Zhou and Daji were known to get highly aroused after watching such torture. Victims ranged from ordinary people and prisoners to high government officials, such as Mei Bo.[6]

In order to fund Zhou's heavy daily expenses, extremely heavy taxes were implemented. The people suffered greatly, and lost all hope for the Shang dynasty. Zhou's brother Wei Zi tried to persuade him to change, but was rebuked. His uncle Bi Gan similarly remonstrated with him, but Di Xin had his heart ripped out so he could see what the heart of a sage looked like. When his other uncle Ji Zi heard this, he went to remonstrate with the kingly nephew and, feigning madness, was imprisoned.


When Zhou dynasty's army, led by the famous Jiang Ziya, defeated the Shang dynasty at the Battle of Muye in 1046 BC, Di Xin gathered all his treasures around himself in the Palace, and then set fire to his palace and committed suicide.

The name "Zhou" actually appeared after the death of King Zhou, a posthumous name (although perhaps used furtively by his contemporaries). This name was a representation of his actions, both dishonorable and cold-hearted. King Zhou would go down in history as one of the worst examples of a corrupted king in China.

Mentions in literature and legendEdit

Zhou is mentioned in the Confucian Analects (19 "子張");[7] and also in the Three Character Classic.[8] Zhou is also one of the main subjects of Fengshen Yanyi and its various derivations in popular media. Thus, Di Xin, also known as Zhou, has served as a (negative) exemplar of Confucian principles (presented as the wicked ruler who justifies regime change according to the Mandate of Heaven), as well as becoming an icon of popular culture. This makes for a biographically interesting figure, but one challenging a clear distinction between history, legend, and philosophical point-making.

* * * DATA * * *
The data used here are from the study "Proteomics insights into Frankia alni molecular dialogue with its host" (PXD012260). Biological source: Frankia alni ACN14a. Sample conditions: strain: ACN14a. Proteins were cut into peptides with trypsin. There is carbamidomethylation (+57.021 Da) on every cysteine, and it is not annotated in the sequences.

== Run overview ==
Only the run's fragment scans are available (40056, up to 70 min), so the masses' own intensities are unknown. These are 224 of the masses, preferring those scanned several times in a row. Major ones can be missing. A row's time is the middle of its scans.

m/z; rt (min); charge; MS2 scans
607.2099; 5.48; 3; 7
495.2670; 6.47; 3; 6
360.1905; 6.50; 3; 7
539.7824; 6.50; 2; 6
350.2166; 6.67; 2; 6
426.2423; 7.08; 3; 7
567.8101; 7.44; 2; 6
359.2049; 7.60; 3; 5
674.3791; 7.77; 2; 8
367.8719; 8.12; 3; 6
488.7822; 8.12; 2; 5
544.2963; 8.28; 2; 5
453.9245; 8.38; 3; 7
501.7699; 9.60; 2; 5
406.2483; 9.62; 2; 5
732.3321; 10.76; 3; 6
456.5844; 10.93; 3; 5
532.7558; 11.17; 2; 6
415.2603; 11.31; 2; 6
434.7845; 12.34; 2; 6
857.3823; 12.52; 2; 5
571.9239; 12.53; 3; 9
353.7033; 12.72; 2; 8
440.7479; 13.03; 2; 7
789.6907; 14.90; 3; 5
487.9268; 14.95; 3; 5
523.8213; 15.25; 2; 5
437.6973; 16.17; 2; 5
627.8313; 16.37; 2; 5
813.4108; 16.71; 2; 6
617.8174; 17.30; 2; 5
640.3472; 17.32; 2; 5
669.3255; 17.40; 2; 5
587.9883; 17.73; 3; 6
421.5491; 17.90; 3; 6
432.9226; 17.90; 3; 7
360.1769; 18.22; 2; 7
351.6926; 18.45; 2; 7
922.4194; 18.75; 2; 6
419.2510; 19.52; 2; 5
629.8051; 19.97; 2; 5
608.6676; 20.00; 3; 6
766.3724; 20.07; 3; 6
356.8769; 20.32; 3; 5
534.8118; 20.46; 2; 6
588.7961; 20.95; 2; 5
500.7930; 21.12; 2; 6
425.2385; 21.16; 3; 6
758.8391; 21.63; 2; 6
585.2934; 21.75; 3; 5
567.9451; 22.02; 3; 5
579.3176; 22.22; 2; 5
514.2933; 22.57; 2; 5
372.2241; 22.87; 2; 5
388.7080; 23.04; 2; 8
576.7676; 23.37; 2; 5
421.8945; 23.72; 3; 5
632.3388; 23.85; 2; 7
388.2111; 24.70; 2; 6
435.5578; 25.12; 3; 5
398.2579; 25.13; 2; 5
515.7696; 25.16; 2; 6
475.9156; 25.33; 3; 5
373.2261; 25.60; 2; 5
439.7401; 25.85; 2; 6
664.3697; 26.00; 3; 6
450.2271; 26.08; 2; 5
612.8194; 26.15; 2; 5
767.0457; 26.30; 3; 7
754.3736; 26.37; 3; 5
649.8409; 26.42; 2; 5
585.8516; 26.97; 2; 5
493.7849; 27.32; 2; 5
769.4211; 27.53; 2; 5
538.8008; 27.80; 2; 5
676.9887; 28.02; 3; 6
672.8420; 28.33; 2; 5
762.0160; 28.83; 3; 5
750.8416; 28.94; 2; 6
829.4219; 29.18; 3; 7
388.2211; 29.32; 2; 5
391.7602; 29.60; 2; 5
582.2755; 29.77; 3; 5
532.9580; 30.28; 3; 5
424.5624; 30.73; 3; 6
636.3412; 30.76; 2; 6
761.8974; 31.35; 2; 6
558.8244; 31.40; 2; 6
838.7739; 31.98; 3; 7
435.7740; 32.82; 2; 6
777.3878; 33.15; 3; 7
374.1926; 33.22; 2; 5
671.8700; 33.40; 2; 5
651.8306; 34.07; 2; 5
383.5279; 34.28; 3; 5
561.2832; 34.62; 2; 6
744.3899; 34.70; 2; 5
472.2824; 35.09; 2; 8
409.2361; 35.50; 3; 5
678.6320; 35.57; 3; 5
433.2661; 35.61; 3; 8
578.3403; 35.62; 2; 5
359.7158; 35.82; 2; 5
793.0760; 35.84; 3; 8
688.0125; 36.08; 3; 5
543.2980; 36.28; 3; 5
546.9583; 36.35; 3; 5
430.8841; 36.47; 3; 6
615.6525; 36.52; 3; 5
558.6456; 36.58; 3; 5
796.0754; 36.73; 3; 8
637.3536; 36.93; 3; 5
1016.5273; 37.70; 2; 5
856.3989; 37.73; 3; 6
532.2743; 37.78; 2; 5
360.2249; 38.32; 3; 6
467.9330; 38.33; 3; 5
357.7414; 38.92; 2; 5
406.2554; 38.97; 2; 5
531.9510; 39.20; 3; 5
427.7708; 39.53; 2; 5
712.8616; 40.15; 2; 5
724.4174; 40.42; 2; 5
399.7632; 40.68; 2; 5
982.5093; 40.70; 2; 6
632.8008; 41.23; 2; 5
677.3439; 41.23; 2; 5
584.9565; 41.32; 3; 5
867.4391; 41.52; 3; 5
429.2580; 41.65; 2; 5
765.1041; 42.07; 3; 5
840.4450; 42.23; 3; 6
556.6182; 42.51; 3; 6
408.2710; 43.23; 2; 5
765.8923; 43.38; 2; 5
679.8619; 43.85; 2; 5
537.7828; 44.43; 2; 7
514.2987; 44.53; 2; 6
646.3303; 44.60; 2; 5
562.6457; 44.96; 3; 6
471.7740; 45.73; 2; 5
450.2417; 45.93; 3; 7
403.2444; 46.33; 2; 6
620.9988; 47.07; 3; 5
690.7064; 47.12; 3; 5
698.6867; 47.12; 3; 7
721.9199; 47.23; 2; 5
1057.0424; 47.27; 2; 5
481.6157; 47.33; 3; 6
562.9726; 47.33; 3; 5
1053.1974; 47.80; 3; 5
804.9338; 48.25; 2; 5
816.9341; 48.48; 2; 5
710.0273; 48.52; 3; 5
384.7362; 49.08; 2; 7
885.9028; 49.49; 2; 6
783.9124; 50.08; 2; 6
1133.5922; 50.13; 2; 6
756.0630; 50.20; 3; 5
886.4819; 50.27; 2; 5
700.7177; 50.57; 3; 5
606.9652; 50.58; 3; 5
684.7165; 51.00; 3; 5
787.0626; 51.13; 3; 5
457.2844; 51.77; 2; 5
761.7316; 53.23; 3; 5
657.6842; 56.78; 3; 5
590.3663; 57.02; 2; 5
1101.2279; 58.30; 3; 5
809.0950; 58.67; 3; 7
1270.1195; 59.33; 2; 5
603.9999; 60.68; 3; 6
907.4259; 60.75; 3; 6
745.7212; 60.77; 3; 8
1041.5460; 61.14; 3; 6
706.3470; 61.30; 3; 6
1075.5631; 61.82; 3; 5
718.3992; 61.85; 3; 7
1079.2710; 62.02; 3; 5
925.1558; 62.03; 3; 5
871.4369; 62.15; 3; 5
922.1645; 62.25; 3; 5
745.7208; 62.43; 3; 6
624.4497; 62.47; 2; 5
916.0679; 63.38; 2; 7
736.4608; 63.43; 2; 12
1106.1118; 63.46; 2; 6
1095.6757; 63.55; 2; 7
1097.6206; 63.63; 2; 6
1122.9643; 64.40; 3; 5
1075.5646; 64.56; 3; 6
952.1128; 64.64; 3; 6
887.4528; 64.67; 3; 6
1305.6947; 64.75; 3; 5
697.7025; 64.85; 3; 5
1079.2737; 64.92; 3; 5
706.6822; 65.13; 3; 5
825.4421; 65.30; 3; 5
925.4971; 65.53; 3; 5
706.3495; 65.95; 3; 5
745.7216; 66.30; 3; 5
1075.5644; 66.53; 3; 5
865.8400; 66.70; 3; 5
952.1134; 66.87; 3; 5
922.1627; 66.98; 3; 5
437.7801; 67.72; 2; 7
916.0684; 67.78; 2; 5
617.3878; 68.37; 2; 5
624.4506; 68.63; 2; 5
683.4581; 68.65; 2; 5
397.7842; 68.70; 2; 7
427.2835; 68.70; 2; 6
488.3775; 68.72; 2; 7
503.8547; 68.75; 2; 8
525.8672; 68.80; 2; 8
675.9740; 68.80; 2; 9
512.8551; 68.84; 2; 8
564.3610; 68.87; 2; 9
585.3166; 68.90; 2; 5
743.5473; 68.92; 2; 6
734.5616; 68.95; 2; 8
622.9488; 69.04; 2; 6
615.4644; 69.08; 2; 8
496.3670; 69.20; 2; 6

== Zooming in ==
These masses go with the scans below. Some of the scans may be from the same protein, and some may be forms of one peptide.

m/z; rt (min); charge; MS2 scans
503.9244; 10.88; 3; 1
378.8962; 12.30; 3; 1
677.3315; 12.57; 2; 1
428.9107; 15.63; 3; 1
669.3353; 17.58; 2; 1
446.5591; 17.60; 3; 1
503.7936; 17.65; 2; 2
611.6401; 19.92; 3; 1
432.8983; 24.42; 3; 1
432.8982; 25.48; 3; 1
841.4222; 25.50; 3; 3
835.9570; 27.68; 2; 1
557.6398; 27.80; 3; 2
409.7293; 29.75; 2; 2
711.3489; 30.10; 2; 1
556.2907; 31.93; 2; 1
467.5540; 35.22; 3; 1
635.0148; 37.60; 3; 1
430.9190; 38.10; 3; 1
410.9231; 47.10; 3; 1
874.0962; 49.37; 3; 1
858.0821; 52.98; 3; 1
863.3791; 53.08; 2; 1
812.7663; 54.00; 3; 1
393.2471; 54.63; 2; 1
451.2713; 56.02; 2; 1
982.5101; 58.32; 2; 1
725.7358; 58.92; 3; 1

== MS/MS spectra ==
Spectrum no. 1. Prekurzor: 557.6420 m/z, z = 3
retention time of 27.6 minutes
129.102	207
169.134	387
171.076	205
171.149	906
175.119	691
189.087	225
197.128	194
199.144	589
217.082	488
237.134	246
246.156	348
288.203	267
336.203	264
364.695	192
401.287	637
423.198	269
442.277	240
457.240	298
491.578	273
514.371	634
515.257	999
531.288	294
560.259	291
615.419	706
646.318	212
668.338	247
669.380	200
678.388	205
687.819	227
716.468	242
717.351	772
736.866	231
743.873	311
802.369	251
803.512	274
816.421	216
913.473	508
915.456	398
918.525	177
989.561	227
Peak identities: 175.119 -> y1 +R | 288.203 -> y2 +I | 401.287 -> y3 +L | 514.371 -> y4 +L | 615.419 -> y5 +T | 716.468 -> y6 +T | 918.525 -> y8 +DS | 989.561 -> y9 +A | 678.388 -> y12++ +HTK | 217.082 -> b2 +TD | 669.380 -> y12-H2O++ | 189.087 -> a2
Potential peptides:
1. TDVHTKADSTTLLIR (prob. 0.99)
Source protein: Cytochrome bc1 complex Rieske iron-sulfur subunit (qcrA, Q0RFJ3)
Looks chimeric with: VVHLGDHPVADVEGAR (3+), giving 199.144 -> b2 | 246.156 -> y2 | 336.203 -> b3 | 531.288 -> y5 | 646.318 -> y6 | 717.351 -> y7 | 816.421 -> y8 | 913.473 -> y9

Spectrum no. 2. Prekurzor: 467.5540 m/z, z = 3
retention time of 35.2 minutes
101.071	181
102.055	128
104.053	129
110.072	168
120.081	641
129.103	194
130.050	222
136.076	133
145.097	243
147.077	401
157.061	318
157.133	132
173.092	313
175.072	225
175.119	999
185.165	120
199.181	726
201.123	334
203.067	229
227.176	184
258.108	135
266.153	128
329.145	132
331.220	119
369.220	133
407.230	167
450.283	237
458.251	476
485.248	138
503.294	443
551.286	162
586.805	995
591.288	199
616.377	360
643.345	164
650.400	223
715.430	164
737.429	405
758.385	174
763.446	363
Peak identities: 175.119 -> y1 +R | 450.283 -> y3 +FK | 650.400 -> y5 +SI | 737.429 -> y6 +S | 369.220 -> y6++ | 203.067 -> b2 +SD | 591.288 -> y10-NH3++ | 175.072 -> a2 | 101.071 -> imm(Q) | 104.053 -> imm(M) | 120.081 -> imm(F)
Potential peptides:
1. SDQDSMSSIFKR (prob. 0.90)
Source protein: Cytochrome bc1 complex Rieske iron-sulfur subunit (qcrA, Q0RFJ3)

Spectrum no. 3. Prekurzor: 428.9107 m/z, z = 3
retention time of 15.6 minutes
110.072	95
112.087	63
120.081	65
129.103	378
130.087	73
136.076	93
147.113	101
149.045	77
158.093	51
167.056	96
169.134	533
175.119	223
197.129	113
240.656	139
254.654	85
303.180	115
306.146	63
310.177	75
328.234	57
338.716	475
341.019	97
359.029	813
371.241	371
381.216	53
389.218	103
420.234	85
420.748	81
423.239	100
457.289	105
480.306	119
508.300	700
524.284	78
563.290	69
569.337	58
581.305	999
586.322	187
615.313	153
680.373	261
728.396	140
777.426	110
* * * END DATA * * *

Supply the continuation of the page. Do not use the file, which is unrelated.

In Fengshen Yanyi, Zhou visited the Goddess Nüwa's temple and offended the Goddess with his lustful comments towards her beauty. In response, Nüwa decided that the Shang dynasty should end and sent her three subordinates to become three beautiful women (including Daji) to bewitch Zhou. Under the influence of these women, Zhou becomes a ruthless king, losing the support of people and triggering his downfall. Until now, nobody knows most of his lifestyle from the reduced amount of artifacts found regarding to him.

God of marriageEdit

According to the Investiture of the Gods, Jiang Ziya recognized that King Zhou was a well-versed and well-trained individual that became an incapable ruler only because of having fallen victim to seduction. After his death, Jiang Ziya deified King Zhou as the Tianxi Xing (天喜星 "Star of Heavenly Happiness"). As the Tianxi Xing, he had the responsibility of managing the marriage affairs of humans.


  1. ^ "Zhou". Random House Webster's Unabridged Dictionary.
  2. ^ Wu, 220.
  3. ^ U+7D02
  4. ^ Wu, 220-221, referencing Sima Qian's Yin Benji chapter (史记 · 辛本纪).
  5. ^ Lüshi Chunqiu (吕氏春秋·仲冬纪第十一)
  6. ^ See, for example, Qu Yuan, Tian Wen (天问). "梅伯受醢".
  7. ^
  8. ^


  • Wu, K. C. (1982). The Chinese Heritage. New York: Crown Publishers. ISBN 0-517-54475-X.
King Zhou of Shang
Regnal titles
Preceded by
Di Yi
King of China
1075 BC – 1046 BC
Succeeded by
Wu of Zhou